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Killing the Indian Maiden: Images of Native American Women in Film

by M. Elise Marubbio

Availablepaperback$30.00x 978-0-8131-9238-3
Availablecloth$60.00x 978-0-8131-2414-8
312 pages  Pubdate: 08/28/2009  6 x 9 x .6875  12 b&w photos

Killing the Indian Maiden examines the fascinating and often disturbing portrayal of Native American women in film. M. Elise Marubbio examines the sacrificial role in which a young Native woman allies herself with a white male hero and dies as a result of that choice. In studying thirty-four Hollywood films from the silent period to the present, she draws upon theories of colonization, gender, race, and film studies to ground her analysis in broader historical and sociopolitical context and to help answer the question, “What does it mean to be an American?” The book reveals a cultural iconography embedded in the American psyche. As such, the Native American woman is a racialized and sexualized other. A conquerable body, she represents both the seductions and the dangers of the American frontier and the Manifest Destiny of the American nation to master it.

M. Elise Marubbio is an assistant professor of American Indian Studies, English, Film, and Women’s Studies at Augsburg College. She lives in Minneapolis, Minnesota.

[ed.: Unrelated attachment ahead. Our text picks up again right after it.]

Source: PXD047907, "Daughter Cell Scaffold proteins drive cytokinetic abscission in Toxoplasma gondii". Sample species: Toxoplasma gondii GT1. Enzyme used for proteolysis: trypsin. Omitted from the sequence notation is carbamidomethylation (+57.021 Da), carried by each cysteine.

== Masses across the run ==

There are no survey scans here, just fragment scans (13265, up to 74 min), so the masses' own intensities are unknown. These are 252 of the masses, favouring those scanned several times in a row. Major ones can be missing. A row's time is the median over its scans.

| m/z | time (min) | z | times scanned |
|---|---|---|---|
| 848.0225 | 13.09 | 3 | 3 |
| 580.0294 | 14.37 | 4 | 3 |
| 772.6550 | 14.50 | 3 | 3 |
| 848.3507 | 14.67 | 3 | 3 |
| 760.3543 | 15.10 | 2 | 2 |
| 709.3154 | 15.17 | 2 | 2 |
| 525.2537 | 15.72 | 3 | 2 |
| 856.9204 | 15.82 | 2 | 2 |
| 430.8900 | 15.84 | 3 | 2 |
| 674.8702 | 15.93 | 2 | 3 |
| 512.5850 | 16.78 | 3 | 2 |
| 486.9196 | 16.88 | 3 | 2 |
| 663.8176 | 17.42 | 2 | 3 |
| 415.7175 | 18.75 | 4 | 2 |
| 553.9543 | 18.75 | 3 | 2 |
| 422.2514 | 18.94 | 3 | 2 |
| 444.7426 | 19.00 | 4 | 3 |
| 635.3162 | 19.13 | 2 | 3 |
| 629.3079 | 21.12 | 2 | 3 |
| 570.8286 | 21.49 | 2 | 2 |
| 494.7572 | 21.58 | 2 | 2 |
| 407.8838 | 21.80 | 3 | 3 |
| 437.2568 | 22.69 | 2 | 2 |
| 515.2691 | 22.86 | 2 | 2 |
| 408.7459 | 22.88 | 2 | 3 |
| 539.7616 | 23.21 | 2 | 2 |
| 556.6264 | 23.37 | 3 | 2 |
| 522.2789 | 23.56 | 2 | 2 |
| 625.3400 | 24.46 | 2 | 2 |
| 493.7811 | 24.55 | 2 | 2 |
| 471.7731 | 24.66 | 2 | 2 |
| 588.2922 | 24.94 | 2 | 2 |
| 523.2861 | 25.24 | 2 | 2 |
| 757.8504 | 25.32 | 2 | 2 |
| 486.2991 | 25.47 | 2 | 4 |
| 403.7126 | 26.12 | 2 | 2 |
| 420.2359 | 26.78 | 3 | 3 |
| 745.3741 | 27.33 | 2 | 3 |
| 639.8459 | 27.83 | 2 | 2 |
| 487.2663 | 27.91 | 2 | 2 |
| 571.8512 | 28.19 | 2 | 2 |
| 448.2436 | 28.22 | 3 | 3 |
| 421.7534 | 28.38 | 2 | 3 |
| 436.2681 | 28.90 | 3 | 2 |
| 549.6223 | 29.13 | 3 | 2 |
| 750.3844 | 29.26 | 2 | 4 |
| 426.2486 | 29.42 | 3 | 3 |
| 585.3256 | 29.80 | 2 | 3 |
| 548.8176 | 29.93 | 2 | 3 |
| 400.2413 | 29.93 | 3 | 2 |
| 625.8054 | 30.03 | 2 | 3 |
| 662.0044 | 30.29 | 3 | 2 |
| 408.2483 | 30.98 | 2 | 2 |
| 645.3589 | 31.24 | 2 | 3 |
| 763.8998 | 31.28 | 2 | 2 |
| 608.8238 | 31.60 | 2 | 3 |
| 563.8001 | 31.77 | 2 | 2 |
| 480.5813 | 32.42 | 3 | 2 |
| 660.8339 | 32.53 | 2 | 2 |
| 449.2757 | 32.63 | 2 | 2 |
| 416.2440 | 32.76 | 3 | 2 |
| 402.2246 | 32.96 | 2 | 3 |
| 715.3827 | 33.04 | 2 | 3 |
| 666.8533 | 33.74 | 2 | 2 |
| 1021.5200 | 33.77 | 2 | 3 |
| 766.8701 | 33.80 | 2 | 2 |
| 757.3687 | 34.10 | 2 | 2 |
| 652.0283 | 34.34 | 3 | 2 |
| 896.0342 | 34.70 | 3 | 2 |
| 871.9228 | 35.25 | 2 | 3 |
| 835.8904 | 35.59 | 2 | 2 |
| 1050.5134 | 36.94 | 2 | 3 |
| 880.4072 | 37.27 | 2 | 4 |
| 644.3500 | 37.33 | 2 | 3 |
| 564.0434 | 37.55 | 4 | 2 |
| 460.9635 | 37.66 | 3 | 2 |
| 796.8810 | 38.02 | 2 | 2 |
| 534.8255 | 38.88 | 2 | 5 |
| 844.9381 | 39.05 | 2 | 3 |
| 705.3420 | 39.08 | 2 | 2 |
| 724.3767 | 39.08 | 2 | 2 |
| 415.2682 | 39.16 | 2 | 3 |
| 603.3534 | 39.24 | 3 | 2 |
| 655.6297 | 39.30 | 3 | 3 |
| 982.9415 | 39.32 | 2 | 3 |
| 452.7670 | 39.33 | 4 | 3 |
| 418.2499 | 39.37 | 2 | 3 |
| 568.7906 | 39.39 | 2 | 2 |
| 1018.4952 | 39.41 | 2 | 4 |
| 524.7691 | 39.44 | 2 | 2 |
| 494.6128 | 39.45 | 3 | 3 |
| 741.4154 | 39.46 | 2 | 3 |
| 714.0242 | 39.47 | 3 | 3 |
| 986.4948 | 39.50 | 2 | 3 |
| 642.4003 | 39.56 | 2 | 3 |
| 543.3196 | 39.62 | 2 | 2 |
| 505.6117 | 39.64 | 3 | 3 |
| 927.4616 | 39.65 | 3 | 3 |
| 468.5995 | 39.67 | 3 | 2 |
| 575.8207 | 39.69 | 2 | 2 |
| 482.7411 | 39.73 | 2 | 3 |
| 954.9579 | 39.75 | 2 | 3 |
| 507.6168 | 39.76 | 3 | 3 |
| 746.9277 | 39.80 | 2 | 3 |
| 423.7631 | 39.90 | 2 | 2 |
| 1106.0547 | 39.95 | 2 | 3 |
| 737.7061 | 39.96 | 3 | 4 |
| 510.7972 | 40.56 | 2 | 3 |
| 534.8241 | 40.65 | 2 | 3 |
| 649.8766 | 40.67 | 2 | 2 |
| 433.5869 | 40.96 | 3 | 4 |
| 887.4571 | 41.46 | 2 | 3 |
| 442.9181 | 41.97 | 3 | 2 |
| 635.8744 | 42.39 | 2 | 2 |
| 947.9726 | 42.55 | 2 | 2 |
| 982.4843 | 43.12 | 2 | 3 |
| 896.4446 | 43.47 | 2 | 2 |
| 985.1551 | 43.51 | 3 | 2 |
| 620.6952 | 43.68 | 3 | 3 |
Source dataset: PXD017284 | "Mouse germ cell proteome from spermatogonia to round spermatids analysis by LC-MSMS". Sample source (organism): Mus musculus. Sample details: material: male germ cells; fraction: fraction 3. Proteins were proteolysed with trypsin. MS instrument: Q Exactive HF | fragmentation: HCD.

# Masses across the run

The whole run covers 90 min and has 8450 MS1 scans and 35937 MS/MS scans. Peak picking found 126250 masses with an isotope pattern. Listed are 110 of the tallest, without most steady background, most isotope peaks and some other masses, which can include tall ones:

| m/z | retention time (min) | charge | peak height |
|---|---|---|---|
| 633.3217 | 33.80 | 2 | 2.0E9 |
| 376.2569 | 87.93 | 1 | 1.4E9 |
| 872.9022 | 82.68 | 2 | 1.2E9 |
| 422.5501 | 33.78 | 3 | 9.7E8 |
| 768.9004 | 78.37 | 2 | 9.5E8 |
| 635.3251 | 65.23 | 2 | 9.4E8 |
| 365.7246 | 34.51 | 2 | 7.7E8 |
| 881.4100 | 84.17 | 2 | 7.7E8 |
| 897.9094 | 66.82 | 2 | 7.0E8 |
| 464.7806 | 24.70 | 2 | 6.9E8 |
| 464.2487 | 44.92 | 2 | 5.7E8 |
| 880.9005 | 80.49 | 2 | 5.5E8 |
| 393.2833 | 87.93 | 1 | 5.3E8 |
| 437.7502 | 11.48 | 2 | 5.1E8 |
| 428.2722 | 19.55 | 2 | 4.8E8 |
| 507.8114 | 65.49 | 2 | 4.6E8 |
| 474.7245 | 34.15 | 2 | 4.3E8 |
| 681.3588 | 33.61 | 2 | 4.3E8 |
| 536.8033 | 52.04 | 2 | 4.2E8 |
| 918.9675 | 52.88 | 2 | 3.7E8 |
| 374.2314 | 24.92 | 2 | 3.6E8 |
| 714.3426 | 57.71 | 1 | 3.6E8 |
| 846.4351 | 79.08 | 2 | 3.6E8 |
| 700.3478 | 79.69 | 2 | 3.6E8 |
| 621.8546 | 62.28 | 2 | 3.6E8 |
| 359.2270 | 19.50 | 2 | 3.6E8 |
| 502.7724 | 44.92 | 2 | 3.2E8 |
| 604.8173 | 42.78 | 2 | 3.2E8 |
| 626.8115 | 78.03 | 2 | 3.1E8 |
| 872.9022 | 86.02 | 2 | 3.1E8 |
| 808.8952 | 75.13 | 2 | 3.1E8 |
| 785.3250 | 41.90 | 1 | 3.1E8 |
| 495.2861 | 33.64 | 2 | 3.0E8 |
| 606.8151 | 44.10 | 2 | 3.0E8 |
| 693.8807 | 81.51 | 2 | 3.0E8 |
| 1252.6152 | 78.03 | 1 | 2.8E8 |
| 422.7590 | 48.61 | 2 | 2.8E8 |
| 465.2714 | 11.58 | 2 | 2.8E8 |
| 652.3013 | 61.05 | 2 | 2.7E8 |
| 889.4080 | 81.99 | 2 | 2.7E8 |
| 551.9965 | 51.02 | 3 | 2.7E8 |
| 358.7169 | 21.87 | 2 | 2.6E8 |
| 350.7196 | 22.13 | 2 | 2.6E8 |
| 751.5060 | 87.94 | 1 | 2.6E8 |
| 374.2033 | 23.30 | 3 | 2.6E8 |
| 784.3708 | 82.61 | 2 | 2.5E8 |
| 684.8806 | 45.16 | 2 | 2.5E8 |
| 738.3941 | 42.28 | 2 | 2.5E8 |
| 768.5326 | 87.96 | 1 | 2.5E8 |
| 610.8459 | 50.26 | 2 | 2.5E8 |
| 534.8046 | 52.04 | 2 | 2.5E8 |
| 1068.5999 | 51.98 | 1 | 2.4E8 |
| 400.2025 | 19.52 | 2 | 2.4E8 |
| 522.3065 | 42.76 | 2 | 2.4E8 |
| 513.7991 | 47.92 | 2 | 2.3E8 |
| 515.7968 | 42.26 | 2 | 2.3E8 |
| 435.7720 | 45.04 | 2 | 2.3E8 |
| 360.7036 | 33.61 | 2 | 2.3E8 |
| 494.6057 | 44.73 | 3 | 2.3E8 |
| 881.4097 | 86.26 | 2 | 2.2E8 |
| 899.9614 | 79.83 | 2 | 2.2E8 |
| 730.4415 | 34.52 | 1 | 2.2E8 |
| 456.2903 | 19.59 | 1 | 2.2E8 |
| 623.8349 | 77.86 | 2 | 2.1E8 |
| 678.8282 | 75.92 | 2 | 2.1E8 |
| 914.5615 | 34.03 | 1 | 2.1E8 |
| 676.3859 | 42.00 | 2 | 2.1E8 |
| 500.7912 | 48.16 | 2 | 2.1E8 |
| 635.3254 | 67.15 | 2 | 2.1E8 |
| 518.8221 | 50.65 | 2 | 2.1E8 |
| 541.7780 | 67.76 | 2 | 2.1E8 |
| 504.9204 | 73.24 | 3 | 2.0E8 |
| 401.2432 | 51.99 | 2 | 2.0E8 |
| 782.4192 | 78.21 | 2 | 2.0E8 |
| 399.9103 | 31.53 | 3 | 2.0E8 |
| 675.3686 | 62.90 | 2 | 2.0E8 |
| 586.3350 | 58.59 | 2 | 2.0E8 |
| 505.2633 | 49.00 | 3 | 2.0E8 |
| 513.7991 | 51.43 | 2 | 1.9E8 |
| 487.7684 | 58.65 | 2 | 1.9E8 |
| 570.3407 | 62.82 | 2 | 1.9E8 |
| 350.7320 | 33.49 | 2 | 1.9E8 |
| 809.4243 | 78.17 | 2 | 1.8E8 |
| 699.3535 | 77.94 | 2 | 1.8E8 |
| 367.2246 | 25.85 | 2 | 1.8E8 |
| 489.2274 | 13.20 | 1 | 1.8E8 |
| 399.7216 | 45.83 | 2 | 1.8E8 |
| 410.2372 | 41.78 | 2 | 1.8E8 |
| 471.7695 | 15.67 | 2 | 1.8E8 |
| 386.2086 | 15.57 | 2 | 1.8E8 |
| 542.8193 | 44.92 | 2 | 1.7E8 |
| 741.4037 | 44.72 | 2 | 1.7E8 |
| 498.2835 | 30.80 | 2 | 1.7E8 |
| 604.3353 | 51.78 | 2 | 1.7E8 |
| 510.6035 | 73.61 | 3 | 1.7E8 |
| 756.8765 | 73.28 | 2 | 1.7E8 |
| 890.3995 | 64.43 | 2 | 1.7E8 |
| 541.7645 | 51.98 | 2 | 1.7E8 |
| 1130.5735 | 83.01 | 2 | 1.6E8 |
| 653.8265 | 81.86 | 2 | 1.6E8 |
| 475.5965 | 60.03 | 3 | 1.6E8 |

"An abundantly detailed and sophisticated study of the depiction of Native American women in film by a scholar who has mastered the latest currents of critical race theory and post-colonial theory. Erudite, yet accessible, the book offers a fresh and provocative angle on the Western, the genre that dominated American cinema across much of the twentieth century."--Steven Mintz, author of Huck's Raft: A History of American Childhood Fills a ga

"Named one of Choice's Outstanding Academic Titles in its January 2008 issue."--Choice

"Other film scholars have studied the portrayal of Native Americans in film. Unlike other works, Marubbio’s work is tightly focused on the depiction of female characters. In addition to film studies, this work makes a valuable contribution to women’s studies."--American Indian Quarterly

"A refreshing rereading of a familiar subject . . . demonstrates theoretical sophistication and scholarly poise in highly readable prose. . . . This is a valuable text. It should find a place not only in research libraries and undergraduate classrooms, but also as the cornerstone to subsequent studies of Native Americans and film."--Journal of the West

Winner of the 2006 Peter C. Rollins Annual Book Award.

winner of the 2006 Peter C. Rollins Annual Book Award given by the Southwest Texas Popular Culture and American Culture Associations